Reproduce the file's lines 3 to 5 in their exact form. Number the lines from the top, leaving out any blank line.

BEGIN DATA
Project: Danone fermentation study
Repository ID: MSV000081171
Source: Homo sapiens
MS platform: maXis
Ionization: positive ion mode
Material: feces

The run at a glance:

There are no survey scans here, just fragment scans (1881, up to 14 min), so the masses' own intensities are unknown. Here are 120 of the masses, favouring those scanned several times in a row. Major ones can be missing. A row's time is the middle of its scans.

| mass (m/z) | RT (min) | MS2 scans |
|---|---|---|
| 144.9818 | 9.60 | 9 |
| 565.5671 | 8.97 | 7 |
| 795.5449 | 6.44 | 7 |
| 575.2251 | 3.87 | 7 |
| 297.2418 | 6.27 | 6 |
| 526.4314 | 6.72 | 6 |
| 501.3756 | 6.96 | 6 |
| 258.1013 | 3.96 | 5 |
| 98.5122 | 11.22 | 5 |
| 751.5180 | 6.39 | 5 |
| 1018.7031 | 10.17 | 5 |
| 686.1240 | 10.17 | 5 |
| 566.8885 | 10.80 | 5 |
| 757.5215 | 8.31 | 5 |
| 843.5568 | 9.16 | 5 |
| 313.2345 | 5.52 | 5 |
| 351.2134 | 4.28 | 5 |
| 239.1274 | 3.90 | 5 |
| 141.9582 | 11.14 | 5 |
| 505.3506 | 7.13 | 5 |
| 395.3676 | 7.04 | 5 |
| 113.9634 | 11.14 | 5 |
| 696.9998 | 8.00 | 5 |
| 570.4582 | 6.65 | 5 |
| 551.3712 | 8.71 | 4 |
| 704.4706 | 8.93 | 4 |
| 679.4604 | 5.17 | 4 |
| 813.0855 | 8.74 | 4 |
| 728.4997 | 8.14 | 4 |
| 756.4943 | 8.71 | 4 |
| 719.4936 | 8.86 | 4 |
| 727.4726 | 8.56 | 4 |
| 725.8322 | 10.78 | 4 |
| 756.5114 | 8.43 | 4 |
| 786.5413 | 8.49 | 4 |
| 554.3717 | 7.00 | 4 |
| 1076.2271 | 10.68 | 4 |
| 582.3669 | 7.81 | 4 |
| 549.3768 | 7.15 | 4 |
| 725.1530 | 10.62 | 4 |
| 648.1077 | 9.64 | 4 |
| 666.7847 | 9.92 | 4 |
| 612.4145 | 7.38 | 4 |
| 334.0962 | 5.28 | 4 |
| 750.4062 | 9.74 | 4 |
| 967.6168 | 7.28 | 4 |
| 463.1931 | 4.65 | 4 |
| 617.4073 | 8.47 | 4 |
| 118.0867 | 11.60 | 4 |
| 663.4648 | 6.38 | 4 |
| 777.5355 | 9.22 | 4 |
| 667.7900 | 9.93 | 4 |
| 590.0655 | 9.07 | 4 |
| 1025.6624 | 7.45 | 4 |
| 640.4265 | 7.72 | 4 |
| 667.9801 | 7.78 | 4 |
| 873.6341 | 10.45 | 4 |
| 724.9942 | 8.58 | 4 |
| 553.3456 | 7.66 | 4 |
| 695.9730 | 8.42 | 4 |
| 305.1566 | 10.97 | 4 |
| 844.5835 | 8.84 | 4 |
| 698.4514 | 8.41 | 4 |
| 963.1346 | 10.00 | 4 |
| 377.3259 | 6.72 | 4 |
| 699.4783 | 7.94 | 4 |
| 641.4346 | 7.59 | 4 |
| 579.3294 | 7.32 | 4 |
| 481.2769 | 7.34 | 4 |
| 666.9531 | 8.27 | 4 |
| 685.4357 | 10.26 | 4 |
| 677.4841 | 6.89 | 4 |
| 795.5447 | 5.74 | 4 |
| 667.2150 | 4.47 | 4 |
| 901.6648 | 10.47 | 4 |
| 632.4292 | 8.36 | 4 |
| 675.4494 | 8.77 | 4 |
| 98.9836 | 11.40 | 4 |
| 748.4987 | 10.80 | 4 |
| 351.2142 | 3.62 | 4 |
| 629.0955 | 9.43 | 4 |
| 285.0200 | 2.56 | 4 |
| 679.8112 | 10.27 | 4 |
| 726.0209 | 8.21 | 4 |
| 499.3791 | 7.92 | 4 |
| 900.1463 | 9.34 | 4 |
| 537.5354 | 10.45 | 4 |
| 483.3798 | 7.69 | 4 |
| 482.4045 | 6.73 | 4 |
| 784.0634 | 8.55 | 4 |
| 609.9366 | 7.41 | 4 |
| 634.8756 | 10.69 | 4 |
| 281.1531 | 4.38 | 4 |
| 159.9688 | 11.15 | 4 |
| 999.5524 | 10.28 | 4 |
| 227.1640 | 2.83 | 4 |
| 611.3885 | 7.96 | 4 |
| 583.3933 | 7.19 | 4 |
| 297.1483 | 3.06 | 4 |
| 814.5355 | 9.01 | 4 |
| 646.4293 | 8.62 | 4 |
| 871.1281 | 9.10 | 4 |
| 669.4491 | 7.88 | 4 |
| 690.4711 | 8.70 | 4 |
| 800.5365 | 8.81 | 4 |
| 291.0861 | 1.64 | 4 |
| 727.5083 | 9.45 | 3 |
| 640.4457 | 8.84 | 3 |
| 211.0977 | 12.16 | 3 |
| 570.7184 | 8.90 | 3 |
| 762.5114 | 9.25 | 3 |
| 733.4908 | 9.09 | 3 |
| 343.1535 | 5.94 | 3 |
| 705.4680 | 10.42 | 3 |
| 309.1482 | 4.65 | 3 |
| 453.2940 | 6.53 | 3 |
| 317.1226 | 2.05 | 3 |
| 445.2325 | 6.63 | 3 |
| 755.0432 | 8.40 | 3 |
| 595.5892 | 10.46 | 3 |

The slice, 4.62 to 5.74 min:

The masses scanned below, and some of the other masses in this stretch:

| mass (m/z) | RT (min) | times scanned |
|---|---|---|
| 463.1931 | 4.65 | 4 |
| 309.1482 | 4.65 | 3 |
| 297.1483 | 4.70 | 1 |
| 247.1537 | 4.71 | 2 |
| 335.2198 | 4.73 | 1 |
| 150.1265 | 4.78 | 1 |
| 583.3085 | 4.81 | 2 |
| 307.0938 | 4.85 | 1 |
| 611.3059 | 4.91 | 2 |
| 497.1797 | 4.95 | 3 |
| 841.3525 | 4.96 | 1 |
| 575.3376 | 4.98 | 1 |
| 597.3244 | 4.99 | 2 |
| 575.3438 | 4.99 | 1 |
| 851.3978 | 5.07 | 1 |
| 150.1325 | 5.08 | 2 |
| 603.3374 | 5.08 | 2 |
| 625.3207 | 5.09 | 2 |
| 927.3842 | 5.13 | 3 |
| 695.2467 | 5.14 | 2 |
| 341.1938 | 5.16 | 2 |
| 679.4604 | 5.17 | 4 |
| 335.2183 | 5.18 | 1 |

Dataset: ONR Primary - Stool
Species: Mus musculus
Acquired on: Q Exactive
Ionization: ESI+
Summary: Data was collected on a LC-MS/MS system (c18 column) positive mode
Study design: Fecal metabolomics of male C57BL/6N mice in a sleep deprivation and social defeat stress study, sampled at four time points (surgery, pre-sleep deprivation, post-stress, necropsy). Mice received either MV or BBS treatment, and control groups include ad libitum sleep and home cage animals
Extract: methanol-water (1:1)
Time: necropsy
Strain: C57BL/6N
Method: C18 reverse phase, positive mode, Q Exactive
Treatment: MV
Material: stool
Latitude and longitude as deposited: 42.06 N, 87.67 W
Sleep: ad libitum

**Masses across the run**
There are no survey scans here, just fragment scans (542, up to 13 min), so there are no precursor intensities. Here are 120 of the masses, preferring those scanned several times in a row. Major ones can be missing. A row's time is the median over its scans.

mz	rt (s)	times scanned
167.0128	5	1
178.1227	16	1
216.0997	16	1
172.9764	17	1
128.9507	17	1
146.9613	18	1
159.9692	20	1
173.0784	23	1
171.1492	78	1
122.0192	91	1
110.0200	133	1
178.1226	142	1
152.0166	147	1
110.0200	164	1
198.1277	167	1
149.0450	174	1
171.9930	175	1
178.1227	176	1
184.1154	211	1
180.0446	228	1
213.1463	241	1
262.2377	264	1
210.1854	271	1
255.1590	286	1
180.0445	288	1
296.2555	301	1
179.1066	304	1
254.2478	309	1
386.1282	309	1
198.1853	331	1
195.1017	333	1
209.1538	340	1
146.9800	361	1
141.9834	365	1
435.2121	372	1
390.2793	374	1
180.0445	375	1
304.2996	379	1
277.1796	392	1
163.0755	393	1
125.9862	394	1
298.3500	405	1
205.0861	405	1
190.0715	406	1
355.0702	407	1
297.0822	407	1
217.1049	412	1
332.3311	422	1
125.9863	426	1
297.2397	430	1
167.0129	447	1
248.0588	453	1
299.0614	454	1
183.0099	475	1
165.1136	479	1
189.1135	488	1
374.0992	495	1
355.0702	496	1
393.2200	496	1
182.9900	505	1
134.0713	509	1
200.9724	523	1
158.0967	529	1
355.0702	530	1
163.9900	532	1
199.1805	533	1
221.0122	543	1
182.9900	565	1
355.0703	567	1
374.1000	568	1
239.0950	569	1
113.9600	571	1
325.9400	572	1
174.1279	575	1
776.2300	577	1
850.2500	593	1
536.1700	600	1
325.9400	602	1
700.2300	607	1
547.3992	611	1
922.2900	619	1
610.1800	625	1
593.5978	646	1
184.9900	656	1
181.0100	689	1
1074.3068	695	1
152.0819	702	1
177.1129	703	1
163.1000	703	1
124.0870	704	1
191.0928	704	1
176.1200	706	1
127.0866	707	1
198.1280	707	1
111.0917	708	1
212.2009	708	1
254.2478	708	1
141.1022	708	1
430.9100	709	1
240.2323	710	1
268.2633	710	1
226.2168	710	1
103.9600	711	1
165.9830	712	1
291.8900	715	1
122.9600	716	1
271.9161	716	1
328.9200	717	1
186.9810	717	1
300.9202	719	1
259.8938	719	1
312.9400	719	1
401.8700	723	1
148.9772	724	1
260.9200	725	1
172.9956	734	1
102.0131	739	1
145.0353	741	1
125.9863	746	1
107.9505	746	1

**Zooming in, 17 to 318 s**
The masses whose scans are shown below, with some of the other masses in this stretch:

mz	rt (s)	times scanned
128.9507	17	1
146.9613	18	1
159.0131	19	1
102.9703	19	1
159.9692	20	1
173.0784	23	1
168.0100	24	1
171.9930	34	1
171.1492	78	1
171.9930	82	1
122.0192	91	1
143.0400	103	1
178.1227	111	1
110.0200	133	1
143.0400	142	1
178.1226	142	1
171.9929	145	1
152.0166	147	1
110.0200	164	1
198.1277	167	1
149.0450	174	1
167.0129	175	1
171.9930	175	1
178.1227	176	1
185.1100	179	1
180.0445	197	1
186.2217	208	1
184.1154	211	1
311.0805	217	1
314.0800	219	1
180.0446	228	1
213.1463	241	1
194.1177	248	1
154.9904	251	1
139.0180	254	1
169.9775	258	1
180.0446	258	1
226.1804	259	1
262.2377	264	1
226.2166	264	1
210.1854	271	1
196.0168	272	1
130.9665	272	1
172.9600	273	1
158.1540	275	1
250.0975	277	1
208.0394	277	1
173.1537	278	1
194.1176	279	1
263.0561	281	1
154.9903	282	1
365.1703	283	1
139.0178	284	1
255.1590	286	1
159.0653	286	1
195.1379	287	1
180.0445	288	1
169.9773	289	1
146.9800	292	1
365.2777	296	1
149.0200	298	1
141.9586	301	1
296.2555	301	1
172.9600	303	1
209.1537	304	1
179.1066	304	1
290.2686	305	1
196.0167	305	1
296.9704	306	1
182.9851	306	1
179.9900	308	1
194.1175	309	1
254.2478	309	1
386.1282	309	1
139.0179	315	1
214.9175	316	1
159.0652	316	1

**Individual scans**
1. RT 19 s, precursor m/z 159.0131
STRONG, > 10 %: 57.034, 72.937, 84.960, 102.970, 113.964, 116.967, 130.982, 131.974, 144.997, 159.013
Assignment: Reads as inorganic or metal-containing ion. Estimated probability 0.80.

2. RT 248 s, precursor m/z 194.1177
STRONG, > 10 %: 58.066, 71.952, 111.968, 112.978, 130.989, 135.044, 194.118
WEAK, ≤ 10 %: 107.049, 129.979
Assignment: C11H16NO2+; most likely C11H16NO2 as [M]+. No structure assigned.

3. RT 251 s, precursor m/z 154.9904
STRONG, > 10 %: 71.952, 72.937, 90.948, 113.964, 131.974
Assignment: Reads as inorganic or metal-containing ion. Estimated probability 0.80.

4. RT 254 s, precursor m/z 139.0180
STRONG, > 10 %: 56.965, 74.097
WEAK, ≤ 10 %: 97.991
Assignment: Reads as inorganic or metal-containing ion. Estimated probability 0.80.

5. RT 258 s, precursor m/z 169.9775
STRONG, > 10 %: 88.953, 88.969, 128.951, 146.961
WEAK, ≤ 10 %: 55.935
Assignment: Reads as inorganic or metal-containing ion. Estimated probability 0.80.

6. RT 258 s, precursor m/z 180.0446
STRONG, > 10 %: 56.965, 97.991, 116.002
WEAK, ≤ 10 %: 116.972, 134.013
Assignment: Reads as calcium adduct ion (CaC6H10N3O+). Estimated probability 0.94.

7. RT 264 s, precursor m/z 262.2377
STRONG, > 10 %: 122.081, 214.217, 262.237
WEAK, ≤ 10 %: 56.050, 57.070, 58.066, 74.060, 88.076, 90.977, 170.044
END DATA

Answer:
Source: Homo sapiens
MS platform: maXis
Ionization: positive ion mode